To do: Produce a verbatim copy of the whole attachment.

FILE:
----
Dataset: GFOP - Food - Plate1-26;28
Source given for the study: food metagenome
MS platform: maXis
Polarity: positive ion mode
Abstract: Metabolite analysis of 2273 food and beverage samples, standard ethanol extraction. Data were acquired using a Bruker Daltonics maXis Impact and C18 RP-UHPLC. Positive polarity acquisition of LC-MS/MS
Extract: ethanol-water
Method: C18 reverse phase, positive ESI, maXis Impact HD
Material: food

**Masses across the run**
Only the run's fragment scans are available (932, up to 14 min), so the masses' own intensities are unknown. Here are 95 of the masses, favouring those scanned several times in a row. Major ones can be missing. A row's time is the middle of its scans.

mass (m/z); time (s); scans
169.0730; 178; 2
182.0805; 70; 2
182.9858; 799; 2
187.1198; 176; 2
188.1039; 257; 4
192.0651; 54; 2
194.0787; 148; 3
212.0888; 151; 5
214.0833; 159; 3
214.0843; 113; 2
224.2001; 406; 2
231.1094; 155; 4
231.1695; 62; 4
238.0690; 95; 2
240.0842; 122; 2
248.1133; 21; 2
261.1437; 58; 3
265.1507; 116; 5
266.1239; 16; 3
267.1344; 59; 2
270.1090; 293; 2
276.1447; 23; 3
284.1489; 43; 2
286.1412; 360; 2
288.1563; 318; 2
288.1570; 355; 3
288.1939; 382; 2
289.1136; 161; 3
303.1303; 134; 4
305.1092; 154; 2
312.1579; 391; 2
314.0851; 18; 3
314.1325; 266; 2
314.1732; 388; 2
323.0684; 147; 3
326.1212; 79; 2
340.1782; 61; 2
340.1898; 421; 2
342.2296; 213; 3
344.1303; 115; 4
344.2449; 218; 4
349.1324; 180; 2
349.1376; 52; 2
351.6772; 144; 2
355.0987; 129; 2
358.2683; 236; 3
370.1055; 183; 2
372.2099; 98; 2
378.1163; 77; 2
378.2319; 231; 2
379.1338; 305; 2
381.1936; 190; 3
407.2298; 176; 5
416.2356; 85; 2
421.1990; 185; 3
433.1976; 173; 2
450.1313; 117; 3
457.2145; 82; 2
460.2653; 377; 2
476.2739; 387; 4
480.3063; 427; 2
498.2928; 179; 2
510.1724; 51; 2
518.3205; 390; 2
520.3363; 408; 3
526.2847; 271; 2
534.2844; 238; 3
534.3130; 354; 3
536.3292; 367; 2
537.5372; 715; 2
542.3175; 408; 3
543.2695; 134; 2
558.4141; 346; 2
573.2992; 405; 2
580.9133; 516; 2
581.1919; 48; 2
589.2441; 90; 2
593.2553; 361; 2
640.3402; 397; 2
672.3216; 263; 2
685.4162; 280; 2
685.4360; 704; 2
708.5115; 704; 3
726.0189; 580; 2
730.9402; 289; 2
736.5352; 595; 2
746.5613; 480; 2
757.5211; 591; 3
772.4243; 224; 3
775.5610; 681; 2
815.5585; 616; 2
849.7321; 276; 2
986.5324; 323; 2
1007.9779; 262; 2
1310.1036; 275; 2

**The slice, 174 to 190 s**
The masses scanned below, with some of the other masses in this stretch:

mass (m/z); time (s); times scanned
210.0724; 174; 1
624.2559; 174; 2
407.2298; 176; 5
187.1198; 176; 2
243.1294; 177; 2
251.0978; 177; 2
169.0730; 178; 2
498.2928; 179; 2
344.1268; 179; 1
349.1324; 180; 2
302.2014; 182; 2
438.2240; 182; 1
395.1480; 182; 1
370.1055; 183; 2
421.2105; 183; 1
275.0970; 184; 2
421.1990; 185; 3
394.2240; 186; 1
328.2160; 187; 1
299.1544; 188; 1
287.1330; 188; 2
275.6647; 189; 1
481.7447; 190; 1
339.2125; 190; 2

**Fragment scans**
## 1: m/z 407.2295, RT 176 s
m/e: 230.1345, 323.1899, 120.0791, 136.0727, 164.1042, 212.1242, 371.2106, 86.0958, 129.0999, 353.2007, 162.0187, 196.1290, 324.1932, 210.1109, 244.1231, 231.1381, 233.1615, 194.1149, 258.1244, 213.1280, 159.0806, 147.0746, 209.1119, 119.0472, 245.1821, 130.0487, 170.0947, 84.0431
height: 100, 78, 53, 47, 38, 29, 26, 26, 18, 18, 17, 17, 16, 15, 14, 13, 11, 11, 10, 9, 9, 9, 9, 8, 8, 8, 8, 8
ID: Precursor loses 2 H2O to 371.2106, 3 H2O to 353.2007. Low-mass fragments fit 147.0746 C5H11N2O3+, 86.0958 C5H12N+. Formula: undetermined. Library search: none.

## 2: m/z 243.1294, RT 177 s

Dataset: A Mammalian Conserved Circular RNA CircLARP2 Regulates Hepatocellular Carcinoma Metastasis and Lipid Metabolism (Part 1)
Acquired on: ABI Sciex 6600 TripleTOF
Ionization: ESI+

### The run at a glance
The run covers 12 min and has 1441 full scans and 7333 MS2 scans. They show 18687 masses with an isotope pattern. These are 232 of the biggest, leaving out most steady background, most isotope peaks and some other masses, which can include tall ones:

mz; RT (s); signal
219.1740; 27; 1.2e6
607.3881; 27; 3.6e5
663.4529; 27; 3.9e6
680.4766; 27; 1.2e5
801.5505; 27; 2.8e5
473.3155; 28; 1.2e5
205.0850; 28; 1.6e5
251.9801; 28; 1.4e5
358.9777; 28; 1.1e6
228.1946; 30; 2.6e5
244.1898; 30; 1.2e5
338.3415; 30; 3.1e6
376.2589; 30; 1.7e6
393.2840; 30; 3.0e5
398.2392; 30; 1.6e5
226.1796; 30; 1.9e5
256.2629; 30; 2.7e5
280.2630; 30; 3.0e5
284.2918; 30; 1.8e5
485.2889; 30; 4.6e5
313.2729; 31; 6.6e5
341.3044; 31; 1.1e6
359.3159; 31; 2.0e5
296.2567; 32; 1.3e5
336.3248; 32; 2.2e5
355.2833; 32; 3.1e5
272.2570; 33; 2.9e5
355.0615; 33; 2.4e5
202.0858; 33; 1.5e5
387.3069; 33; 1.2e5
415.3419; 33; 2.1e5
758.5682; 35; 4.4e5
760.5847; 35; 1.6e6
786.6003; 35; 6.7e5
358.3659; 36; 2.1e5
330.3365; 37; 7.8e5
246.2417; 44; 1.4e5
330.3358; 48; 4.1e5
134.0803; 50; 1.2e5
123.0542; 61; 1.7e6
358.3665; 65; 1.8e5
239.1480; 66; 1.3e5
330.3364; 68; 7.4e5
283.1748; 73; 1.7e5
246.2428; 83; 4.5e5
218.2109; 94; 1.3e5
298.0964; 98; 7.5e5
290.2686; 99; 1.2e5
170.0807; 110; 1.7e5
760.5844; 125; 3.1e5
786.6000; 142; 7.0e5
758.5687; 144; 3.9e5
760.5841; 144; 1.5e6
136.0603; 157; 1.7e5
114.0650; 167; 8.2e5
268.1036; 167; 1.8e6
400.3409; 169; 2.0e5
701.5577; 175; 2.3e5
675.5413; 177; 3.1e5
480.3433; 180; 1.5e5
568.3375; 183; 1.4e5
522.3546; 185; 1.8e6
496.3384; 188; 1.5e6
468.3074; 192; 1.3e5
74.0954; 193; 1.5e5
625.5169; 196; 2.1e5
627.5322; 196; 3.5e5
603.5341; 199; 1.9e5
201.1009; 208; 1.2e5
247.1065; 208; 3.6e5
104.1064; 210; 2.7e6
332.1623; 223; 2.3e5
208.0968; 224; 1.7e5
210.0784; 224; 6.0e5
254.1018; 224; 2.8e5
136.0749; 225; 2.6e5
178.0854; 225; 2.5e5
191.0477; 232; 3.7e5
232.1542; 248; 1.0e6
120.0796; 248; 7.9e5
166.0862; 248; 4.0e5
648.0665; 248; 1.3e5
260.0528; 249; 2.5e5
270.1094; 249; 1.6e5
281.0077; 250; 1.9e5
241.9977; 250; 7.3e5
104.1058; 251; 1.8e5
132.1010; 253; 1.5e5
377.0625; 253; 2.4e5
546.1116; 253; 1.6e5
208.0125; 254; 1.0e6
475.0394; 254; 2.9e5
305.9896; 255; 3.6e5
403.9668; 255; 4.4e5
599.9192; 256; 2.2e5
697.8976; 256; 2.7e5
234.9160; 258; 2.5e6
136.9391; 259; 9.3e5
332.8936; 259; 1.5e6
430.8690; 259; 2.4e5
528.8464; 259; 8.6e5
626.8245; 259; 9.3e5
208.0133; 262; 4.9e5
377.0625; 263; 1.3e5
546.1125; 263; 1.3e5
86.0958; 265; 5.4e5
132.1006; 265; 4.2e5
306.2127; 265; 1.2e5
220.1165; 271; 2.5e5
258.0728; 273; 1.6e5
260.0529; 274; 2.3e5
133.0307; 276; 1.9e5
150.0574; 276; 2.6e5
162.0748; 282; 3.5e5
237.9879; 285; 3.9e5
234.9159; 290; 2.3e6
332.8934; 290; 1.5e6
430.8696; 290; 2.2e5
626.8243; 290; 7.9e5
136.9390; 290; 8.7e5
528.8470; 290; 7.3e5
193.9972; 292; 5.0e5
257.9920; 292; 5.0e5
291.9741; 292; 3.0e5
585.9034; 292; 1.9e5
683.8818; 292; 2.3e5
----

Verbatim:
Dataset: GFOP - Food - Plate1-26;28
Source given for the study: food metagenome
MS platform: maXis
Polarity: positive ion mode
Abstract: Metabolite analysis of 2273 food and beverage samples, standard ethanol extraction. Data were acquired using a Bruker Daltonics maXis Impact and C18 RP-UHPLC. Positive polarity acquisition of LC-MS/MS
Extract: ethanol-water
Method: C18 reverse phase, positive ESI, maXis Impact HD
Material: food

**Masses across the run**
Only the run's fragment scans are available (932, up to 14 min), so the masses' own intensities are unknown. Here are 95 of the masses, favouring those scanned several times in a row. Major ones can be missing. A row's time is the middle of its scans.

mass (m/z); time (s); scans
169.0730; 178; 2
182.0805; 70; 2
182.9858; 799; 2
187.1198; 176; 2
188.1039; 257; 4
192.0651; 54; 2
194.0787; 148; 3
212.0888; 151; 5
214.0833; 159; 3
214.0843; 113; 2
224.2001; 406; 2
231.1094; 155; 4
231.1695; 62; 4
238.0690; 95; 2
240.0842; 122; 2
248.1133; 21; 2
261.1437; 58; 3
265.1507; 116; 5
266.1239; 16; 3
267.1344; 59; 2
270.1090; 293; 2
276.1447; 23; 3
284.1489; 43; 2
286.1412; 360; 2
288.1563; 318; 2
288.1570; 355; 3
288.1939; 382; 2
289.1136; 161; 3
303.1303; 134; 4
305.1092; 154; 2
312.1579; 391; 2
314.0851; 18; 3
314.1325; 266; 2
314.1732; 388; 2
323.0684; 147; 3
326.1212; 79; 2
340.1782; 61; 2
340.1898; 421; 2
342.2296; 213; 3
344.1303; 115; 4
344.2449; 218; 4
349.1324; 180; 2
349.1376; 52; 2
351.6772; 144; 2
355.0987; 129; 2
358.2683; 236; 3
370.1055; 183; 2
372.2099; 98; 2
378.1163; 77; 2
378.2319; 231; 2
379.1338; 305; 2
381.1936; 190; 3
407.2298; 176; 5
416.2356; 85; 2
421.1990; 185; 3
433.1976; 173; 2
450.1313; 117; 3
457.2145; 82; 2
460.2653; 377; 2
476.2739; 387; 4
480.3063; 427; 2
498.2928; 179; 2
510.1724; 51; 2
518.3205; 390; 2
520.3363; 408; 3
526.2847; 271; 2
534.2844; 238; 3
534.3130; 354; 3
536.3292; 367; 2
537.5372; 715; 2
542.3175; 408; 3
543.2695; 134; 2
558.4141; 346; 2
573.2992; 405; 2
580.9133; 516; 2
581.1919; 48; 2
589.2441; 90; 2
593.2553; 361; 2
640.3402; 397; 2
672.3216; 263; 2
685.4162; 280; 2
685.4360; 704; 2
708.5115; 704; 3
726.0189; 580; 2
730.9402; 289; 2
736.5352; 595; 2
746.5613; 480; 2
757.5211; 591; 3
772.4243; 224; 3
775.5610; 681; 2
815.5585; 616; 2
849.7321; 276; 2
986.5324; 323; 2
1007.9779; 262; 2
1310.1036; 275; 2

**The slice, 174 to 190 s**
The masses scanned below, with some of the other masses in this stretch:

mass (m/z); time (s); times scanned
210.0724; 174; 1
624.2559; 174; 2
407.2298; 176; 5
187.1198; 176; 2
243.1294; 177; 2
251.0978; 177; 2
169.0730; 178; 2
498.2928; 179; 2
344.1268; 179; 1
349.1324; 180; 2
302.2014; 182; 2
438.2240; 182; 1
395.1480; 182; 1
370.1055; 183; 2
421.2105; 183; 1
275.0970; 184; 2
421.1990; 185; 3
394.2240; 186; 1
328.2160; 187; 1
299.1544; 188; 1
287.1330; 188; 2
275.6647; 189; 1
481.7447; 190; 1
339.2125; 190; 2

**Fragment scans**
## 1: m/z 407.2295, RT 176 s
m/e: 230.1345, 323.1899, 120.0791, 136.0727, 164.1042, 212.1242, 371.2106, 86.0958, 129.0999, 353.2007, 162.0187, 196.1290, 324.1932, 210.1109, 244.1231, 231.1381, 233.1615, 194.1149, 258.1244, 213.1280, 159.0806, 147.0746, 209.1119, 119.0472, 245.1821, 130.0487, 170.0947, 84.0431
height: 100, 78, 53, 47, 38, 29, 26, 26, 18, 18, 17, 17, 16, 15, 14, 13, 11, 11, 10, 9, 9, 9, 9, 8, 8, 8, 8, 8
ID: Precursor loses 2 H2O to 371.2106, 3 H2O to 353.2007. Low-mass fragments fit 147.0746 C5H11N2O3+, 86.0958 C5H12N+. Formula: undetermined. Library search: none.

## 2: m/z 243.1294, RT 177 s

Dataset: A Mammalian Conserved Circular RNA CircLARP2 Regulates Hepatocellular Carcinoma Metastasis and Lipid Metabolism (Part 1)
Acquired on: ABI Sciex 6600 TripleTOF
Ionization: ESI+

### The run at a glance
The run covers 12 min and has 1441 full scans and 7333 MS2 scans. They show 18687 masses with an isotope pattern. These are 232 of the biggest, leaving out most steady background, most isotope peaks and some other masses, which can include tall ones:

mz; RT (s); signal
219.1740; 27; 1.2e6
607.3881; 27; 3.6e5
663.4529; 27; 3.9e6
680.4766; 27; 1.2e5
801.5505; 27; 2.8e5
473.3155; 28; 1.2e5
205.0850; 28; 1.6e5
251.9801; 28; 1.4e5
358.9777; 28; 1.1e6
228.1946; 30; 2.6e5
244.1898; 30; 1.2e5
338.3415; 30; 3.1e6
376.2589; 30; 1.7e6
393.2840; 30; 3.0e5
398.2392; 30; 1.6e5
226.1796; 30; 1.9e5
256.2629; 30; 2.7e5
280.2630; 30; 3.0e5
284.2918; 30; 1.8e5
485.2889; 30; 4.6e5
313.2729; 31; 6.6e5
341.3044; 31; 1.1e6
359.3159; 31; 2.0e5
296.2567; 32; 1.3e5
336.3248; 32; 2.2e5
355.2833; 32; 3.1e5
272.2570; 33; 2.9e5
355.0615; 33; 2.4e5
202.0858; 33; 1.5e5
387.3069; 33; 1.2e5
415.3419; 33; 2.1e5
758.5682; 35; 4.4e5
760.5847; 35; 1.6e6
786.6003; 35; 6.7e5
358.3659; 36; 2.1e5
330.3365; 37; 7.8e5
246.2417; 44; 1.4e5
330.3358; 48; 4.1e5
134.0803; 50; 1.2e5
123.0542; 61; 1.7e6
358.3665; 65; 1.8e5
239.1480; 66; 1.3e5
330.3364; 68; 7.4e5
283.1748; 73; 1.7e5
246.2428; 83; 4.5e5
218.2109; 94; 1.3e5
298.0964; 98; 7.5e5
290.2686; 99; 1.2e5
170.0807; 110; 1.7e5
760.5844; 125; 3.1e5
786.6000; 142; 7.0e5
758.5687; 144; 3.9e5
760.5841; 144; 1.5e6
136.0603; 157; 1.7e5
114.0650; 167; 8.2e5
268.1036; 167; 1.8e6
400.3409; 169; 2.0e5
701.5577; 175; 2.3e5
675.5413; 177; 3.1e5
480.3433; 180; 1.5e5
568.3375; 183; 1.4e5
522.3546; 185; 1.8e6
496.3384; 188; 1.5e6
468.3074; 192; 1.3e5
74.0954; 193; 1.5e5
625.5169; 196; 2.1e5
627.5322; 196; 3.5e5
603.5341; 199; 1.9e5
201.1009; 208; 1.2e5
247.1065; 208; 3.6e5
104.1064; 210; 2.7e6
332.1623; 223; 2.3e5
208.0968; 224; 1.7e5
210.0784; 224; 6.0e5
254.1018; 224; 2.8e5
136.0749; 225; 2.6e5
178.0854; 225; 2.5e5
191.0477; 232; 3.7e5
232.1542; 248; 1.0e6
120.0796; 248; 7.9e5
166.0862; 248; 4.0e5
648.0665; 248; 1.3e5
260.0528; 249; 2.5e5
270.1094; 249; 1.6e5
281.0077; 250; 1.9e5
241.9977; 250; 7.3e5
104.1058; 251; 1.8e5
132.1010; 253; 1.5e5
377.0625; 253; 2.4e5
546.1116; 253; 1.6e5
208.0125; 254; 1.0e6
475.0394; 254; 2.9e5
305.9896; 255; 3.6e5
403.9668; 255; 4.4e5
599.9192; 256; 2.2e5
697.8976; 256; 2.7e5
234.9160; 258; 2.5e6
136.9391; 259; 9.3e5
332.8936; 259; 1.5e6
430.8690; 259; 2.4e5
528.8464; 259; 8.6e5
626.8245; 259; 9.3e5
208.0133; 262; 4.9e5
377.0625; 263; 1.3e5
546.1125; 263; 1.3e5
86.0958; 265; 5.4e5
132.1006; 265; 4.2e5
306.2127; 265; 1.2e5
220.1165; 271; 2.5e5
258.0728; 273; 1.6e5
260.0529; 274; 2.3e5
133.0307; 276; 1.9e5
150.0574; 276; 2.6e5
162.0748; 282; 3.5e5
237.9879; 285; 3.9e5
234.9159; 290; 2.3e6
332.8934; 290; 1.5e6
430.8696; 290; 2.2e5
626.8243; 290; 7.9e5
136.9390; 290; 8.7e5
528.8470; 290; 7.3e5
193.9972; 292; 5.0e5
257.9920; 292; 5.0e5
291.9741; 292; 3.0e5
585.9034; 292; 1.9e5
683.8818; 292; 2.3e5